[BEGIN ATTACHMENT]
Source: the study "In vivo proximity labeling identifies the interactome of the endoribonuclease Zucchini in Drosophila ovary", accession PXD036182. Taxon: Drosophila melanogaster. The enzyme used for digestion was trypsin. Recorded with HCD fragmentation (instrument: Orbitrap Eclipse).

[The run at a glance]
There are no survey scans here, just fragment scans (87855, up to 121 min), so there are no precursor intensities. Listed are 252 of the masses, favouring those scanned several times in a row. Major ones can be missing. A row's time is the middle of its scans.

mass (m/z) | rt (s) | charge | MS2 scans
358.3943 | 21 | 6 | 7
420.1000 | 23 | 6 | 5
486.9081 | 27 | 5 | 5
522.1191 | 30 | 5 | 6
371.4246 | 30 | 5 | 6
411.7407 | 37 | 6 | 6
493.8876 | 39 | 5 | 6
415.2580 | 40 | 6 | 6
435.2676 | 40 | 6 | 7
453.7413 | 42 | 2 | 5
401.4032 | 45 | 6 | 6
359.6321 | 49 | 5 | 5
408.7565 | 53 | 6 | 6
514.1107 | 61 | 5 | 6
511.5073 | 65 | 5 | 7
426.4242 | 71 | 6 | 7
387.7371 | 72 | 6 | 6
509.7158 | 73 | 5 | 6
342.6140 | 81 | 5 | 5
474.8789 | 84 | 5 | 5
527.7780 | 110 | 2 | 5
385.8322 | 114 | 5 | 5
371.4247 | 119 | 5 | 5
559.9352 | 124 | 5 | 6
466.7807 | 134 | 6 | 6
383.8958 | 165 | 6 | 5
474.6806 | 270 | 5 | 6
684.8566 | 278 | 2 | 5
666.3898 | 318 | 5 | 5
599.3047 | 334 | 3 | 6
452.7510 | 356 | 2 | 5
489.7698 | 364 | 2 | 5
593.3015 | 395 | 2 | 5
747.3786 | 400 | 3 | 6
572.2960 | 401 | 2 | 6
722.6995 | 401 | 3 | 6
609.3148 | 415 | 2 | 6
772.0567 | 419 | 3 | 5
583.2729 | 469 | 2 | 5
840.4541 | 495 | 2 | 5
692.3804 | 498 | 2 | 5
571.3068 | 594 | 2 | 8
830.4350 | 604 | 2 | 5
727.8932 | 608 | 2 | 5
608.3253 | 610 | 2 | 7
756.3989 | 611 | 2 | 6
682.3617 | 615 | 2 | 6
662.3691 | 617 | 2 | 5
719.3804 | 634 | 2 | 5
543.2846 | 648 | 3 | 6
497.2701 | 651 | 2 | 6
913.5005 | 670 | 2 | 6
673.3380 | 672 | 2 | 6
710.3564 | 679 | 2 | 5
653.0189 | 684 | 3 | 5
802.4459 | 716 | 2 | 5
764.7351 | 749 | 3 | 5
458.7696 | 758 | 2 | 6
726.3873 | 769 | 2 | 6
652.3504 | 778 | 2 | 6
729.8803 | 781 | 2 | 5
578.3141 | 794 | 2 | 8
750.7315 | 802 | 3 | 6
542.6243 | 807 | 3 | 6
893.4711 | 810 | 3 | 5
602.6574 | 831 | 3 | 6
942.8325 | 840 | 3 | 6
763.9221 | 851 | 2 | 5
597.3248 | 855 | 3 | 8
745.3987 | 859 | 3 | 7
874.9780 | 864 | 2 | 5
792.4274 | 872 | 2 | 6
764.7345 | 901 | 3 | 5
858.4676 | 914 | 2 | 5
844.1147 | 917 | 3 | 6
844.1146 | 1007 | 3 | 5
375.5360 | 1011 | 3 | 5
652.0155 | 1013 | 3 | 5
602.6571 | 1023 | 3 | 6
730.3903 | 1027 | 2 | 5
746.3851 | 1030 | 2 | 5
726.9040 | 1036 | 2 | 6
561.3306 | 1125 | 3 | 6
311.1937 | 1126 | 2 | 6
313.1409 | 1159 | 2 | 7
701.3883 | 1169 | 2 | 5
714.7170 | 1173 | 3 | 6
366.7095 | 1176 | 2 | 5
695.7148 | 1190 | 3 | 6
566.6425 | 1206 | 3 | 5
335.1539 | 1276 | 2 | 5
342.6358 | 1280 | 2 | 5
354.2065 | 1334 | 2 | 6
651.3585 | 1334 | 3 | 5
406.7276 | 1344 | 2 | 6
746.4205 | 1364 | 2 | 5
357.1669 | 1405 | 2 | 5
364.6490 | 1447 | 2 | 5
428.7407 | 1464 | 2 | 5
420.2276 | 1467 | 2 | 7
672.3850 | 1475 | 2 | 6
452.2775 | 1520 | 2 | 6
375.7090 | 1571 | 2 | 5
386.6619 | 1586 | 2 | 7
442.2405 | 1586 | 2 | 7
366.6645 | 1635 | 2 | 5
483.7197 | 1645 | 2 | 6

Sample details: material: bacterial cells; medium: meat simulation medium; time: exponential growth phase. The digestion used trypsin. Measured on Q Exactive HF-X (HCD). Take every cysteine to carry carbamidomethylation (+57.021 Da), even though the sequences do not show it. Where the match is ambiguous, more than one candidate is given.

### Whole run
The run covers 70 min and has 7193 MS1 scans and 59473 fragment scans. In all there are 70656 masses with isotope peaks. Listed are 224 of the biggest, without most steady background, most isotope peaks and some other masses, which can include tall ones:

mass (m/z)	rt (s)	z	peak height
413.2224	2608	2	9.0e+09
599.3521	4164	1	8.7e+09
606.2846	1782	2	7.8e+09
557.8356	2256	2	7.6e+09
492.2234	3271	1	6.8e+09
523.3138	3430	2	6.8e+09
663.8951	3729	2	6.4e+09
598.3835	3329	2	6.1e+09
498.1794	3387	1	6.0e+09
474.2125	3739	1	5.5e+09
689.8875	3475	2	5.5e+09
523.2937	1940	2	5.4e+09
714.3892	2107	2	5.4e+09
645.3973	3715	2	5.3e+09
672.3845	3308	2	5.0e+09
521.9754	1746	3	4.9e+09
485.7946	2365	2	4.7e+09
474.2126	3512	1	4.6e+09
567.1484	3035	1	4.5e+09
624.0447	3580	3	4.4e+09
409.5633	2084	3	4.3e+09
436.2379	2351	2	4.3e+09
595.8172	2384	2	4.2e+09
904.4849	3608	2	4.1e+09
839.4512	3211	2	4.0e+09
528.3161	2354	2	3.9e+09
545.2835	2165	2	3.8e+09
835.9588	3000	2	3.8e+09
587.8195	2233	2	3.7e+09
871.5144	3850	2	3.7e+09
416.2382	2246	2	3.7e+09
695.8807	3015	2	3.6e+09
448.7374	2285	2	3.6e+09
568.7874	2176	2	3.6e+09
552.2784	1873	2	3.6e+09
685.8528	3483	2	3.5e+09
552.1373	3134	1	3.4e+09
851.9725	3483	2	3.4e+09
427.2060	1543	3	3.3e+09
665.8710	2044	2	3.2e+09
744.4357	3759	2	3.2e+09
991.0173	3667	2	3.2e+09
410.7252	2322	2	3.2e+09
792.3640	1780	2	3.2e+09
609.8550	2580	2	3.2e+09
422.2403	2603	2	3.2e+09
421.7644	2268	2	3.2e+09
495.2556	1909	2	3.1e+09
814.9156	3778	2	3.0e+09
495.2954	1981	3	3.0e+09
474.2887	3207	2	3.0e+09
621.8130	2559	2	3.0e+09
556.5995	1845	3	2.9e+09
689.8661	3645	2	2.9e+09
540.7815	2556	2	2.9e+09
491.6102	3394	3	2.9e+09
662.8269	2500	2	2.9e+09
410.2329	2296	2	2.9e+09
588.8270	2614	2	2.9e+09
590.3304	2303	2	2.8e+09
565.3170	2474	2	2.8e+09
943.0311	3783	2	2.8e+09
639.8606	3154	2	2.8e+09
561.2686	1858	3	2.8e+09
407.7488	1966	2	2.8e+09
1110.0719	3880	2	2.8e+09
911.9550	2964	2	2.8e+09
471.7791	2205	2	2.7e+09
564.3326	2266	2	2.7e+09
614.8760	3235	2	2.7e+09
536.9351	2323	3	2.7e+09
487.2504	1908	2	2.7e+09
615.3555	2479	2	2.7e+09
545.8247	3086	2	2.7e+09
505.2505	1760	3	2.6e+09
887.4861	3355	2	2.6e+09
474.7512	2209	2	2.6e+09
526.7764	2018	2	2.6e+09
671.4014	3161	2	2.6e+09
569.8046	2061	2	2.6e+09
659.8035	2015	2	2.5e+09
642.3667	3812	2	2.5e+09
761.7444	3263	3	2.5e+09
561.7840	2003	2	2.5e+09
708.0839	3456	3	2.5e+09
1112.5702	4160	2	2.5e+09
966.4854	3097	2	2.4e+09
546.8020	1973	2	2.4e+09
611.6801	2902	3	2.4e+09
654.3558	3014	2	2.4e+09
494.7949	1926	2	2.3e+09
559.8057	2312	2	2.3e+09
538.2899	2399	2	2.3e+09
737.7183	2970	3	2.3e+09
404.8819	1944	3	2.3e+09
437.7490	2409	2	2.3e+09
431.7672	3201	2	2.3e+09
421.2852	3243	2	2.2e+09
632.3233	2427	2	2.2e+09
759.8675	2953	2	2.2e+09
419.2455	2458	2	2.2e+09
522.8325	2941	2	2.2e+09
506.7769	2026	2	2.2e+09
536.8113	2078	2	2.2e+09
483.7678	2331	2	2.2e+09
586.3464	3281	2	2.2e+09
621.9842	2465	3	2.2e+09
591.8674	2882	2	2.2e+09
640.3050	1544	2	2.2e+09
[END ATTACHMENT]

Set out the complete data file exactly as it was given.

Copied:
Source: the study "In vivo proximity labeling identifies the interactome of the endoribonuclease Zucchini in Drosophila ovary", accession PXD036182. Taxon: Drosophila melanogaster. The enzyme used for digestion was trypsin. Recorded with HCD fragmentation (instrument: Orbitrap Eclipse).

[The run at a glance]
There are no survey scans here, just fragment scans (87855, up to 121 min), so there are no precursor intensities. Listed are 252 of the masses, favouring those scanned several times in a row. Major ones can be missing. A row's time is the middle of its scans.

mass (m/z) | rt (s) | charge | MS2 scans
358.3943 | 21 | 6 | 7
420.1000 | 23 | 6 | 5
486.9081 | 27 | 5 | 5
522.1191 | 30 | 5 | 6
371.4246 | 30 | 5 | 6
411.7407 | 37 | 6 | 6
493.8876 | 39 | 5 | 6
415.2580 | 40 | 6 | 6
435.2676 | 40 | 6 | 7
453.7413 | 42 | 2 | 5
401.4032 | 45 | 6 | 6
359.6321 | 49 | 5 | 5
408.7565 | 53 | 6 | 6
514.1107 | 61 | 5 | 6
511.5073 | 65 | 5 | 7
426.4242 | 71 | 6 | 7
387.7371 | 72 | 6 | 6
509.7158 | 73 | 5 | 6
342.6140 | 81 | 5 | 5
474.8789 | 84 | 5 | 5
527.7780 | 110 | 2 | 5
385.8322 | 114 | 5 | 5
371.4247 | 119 | 5 | 5
559.9352 | 124 | 5 | 6
466.7807 | 134 | 6 | 6
383.8958 | 165 | 6 | 5
474.6806 | 270 | 5 | 6
684.8566 | 278 | 2 | 5
666.3898 | 318 | 5 | 5
599.3047 | 334 | 3 | 6
452.7510 | 356 | 2 | 5
489.7698 | 364 | 2 | 5
593.3015 | 395 | 2 | 5
747.3786 | 400 | 3 | 6
572.2960 | 401 | 2 | 6
722.6995 | 401 | 3 | 6
609.3148 | 415 | 2 | 6
772.0567 | 419 | 3 | 5
583.2729 | 469 | 2 | 5
840.4541 | 495 | 2 | 5
692.3804 | 498 | 2 | 5
571.3068 | 594 | 2 | 8
830.4350 | 604 | 2 | 5
727.8932 | 608 | 2 | 5
608.3253 | 610 | 2 | 7
756.3989 | 611 | 2 | 6
682.3617 | 615 | 2 | 6
662.3691 | 617 | 2 | 5
719.3804 | 634 | 2 | 5
543.2846 | 648 | 3 | 6
497.2701 | 651 | 2 | 6
913.5005 | 670 | 2 | 6
673.3380 | 672 | 2 | 6
710.3564 | 679 | 2 | 5
653.0189 | 684 | 3 | 5
802.4459 | 716 | 2 | 5
764.7351 | 749 | 3 | 5
458.7696 | 758 | 2 | 6
726.3873 | 769 | 2 | 6
652.3504 | 778 | 2 | 6
729.8803 | 781 | 2 | 5
578.3141 | 794 | 2 | 8
750.7315 | 802 | 3 | 6
542.6243 | 807 | 3 | 6
893.4711 | 810 | 3 | 5
602.6574 | 831 | 3 | 6
942.8325 | 840 | 3 | 6
763.9221 | 851 | 2 | 5
597.3248 | 855 | 3 | 8
745.3987 | 859 | 3 | 7
874.9780 | 864 | 2 | 5
792.4274 | 872 | 2 | 6
764.7345 | 901 | 3 | 5
858.4676 | 914 | 2 | 5
844.1147 | 917 | 3 | 6
844.1146 | 1007 | 3 | 5
375.5360 | 1011 | 3 | 5
652.0155 | 1013 | 3 | 5
602.6571 | 1023 | 3 | 6
730.3903 | 1027 | 2 | 5
746.3851 | 1030 | 2 | 5
726.9040 | 1036 | 2 | 6
561.3306 | 1125 | 3 | 6
311.1937 | 1126 | 2 | 6
313.1409 | 1159 | 2 | 7
701.3883 | 1169 | 2 | 5
714.7170 | 1173 | 3 | 6
366.7095 | 1176 | 2 | 5
695.7148 | 1190 | 3 | 6
566.6425 | 1206 | 3 | 5
335.1539 | 1276 | 2 | 5
342.6358 | 1280 | 2 | 5
354.2065 | 1334 | 2 | 6
651.3585 | 1334 | 3 | 5
406.7276 | 1344 | 2 | 6
746.4205 | 1364 | 2 | 5
357.1669 | 1405 | 2 | 5
364.6490 | 1447 | 2 | 5
428.7407 | 1464 | 2 | 5
420.2276 | 1467 | 2 | 7
672.3850 | 1475 | 2 | 6
452.2775 | 1520 | 2 | 6
375.7090 | 1571 | 2 | 5
386.6619 | 1586 | 2 | 7
442.2405 | 1586 | 2 | 7
366.6645 | 1635 | 2 | 5
483.7197 | 1645 | 2 | 6

Sample details: material: bacterial cells; medium: meat simulation medium; time: exponential growth phase. The digestion used trypsin. Measured on Q Exactive HF-X (HCD). Take every cysteine to carry carbamidomethylation (+57.021 Da), even though the sequences do not show it. Where the match is ambiguous, more than one candidate is given.

### Whole run
The run covers 70 min and has 7193 MS1 scans and 59473 fragment scans. In all there are 70656 masses with isotope peaks. Listed are 224 of the biggest, without most steady background, most isotope peaks and some other masses, which can include tall ones:

mass (m/z)	rt (s)	z	peak height
413.2224	2608	2	9.0e+09
599.3521	4164	1	8.7e+09
606.2846	1782	2	7.8e+09
557.8356	2256	2	7.6e+09
492.2234	3271	1	6.8e+09
523.3138	3430	2	6.8e+09
663.8951	3729	2	6.4e+09
598.3835	3329	2	6.1e+09
498.1794	3387	1	6.0e+09
474.2125	3739	1	5.5e+09
689.8875	3475	2	5.5e+09
523.2937	1940	2	5.4e+09
714.3892	2107	2	5.4e+09
645.3973	3715	2	5.3e+09
672.3845	3308	2	5.0e+09
521.9754	1746	3	4.9e+09
485.7946	2365	2	4.7e+09
474.2126	3512	1	4.6e+09
567.1484	3035	1	4.5e+09
624.0447	3580	3	4.4e+09
409.5633	2084	3	4.3e+09
436.2379	2351	2	4.3e+09
595.8172	2384	2	4.2e+09
904.4849	3608	2	4.1e+09
839.4512	3211	2	4.0e+09
528.3161	2354	2	3.9e+09
545.2835	2165	2	3.8e+09
835.9588	3000	2	3.8e+09
587.8195	2233	2	3.7e+09
871.5144	3850	2	3.7e+09
416.2382	2246	2	3.7e+09
695.8807	3015	2	3.6e+09
448.7374	2285	2	3.6e+09
568.7874	2176	2	3.6e+09
552.2784	1873	2	3.6e+09
685.8528	3483	2	3.5e+09
552.1373	3134	1	3.4e+09
851.9725	3483	2	3.4e+09
427.2060	1543	3	3.3e+09
665.8710	2044	2	3.2e+09
744.4357	3759	2	3.2e+09
991.0173	3667	2	3.2e+09
410.7252	2322	2	3.2e+09
792.3640	1780	2	3.2e+09
609.8550	2580	2	3.2e+09
422.2403	2603	2	3.2e+09
421.7644	2268	2	3.2e+09
495.2556	1909	2	3.1e+09
814.9156	3778	2	3.0e+09
495.2954	1981	3	3.0e+09
474.2887	3207	2	3.0e+09
621.8130	2559	2	3.0e+09
556.5995	1845	3	2.9e+09
689.8661	3645	2	2.9e+09
540.7815	2556	2	2.9e+09
491.6102	3394	3	2.9e+09
662.8269	2500	2	2.9e+09
410.2329	2296	2	2.9e+09
588.8270	2614	2	2.9e+09
590.3304	2303	2	2.8e+09
565.3170	2474	2	2.8e+09
943.0311	3783	2	2.8e+09
639.8606	3154	2	2.8e+09
561.2686	1858	3	2.8e+09
407.7488	1966	2	2.8e+09
1110.0719	3880	2	2.8e+09
911.9550	2964	2	2.8e+09
471.7791	2205	2	2.7e+09
564.3326	2266	2	2.7e+09
614.8760	3235	2	2.7e+09
536.9351	2323	3	2.7e+09
487.2504	1908	2	2.7e+09
615.3555	2479	2	2.7e+09
545.8247	3086	2	2.7e+09
505.2505	1760	3	2.6e+09
887.4861	3355	2	2.6e+09
474.7512	2209	2	2.6e+09
526.7764	2018	2	2.6e+09
671.4014	3161	2	2.6e+09
569.8046	2061	2	2.6e+09
659.8035	2015	2	2.5e+09
642.3667	3812	2	2.5e+09
761.7444	3263	3	2.5e+09
561.7840	2003	2	2.5e+09
708.0839	3456	3	2.5e+09
1112.5702	4160	2	2.5e+09
966.4854	3097	2	2.4e+09
546.8020	1973	2	2.4e+09
611.6801	2902	3	2.4e+09
654.3558	3014	2	2.4e+09
494.7949	1926	2	2.3e+09
559.8057	2312	2	2.3e+09
538.2899	2399	2	2.3e+09
737.7183	2970	3	2.3e+09
404.8819	1944	3	2.3e+09
437.7490	2409	2	2.3e+09
431.7672	3201	2	2.3e+09
421.2852	3243	2	2.2e+09
632.3233	2427	2	2.2e+09
759.8675	2953	2	2.2e+09
419.2455	2458	2	2.2e+09
522.8325	2941	2	2.2e+09
506.7769	2026	2	2.2e+09
536.8113	2078	2	2.2e+09
483.7678	2331	2	2.2e+09
586.3464	3281	2	2.2e+09
621.9842	2465	3	2.2e+09
591.8674	2882	2	2.2e+09
640.3050	1544	2	2.2e+09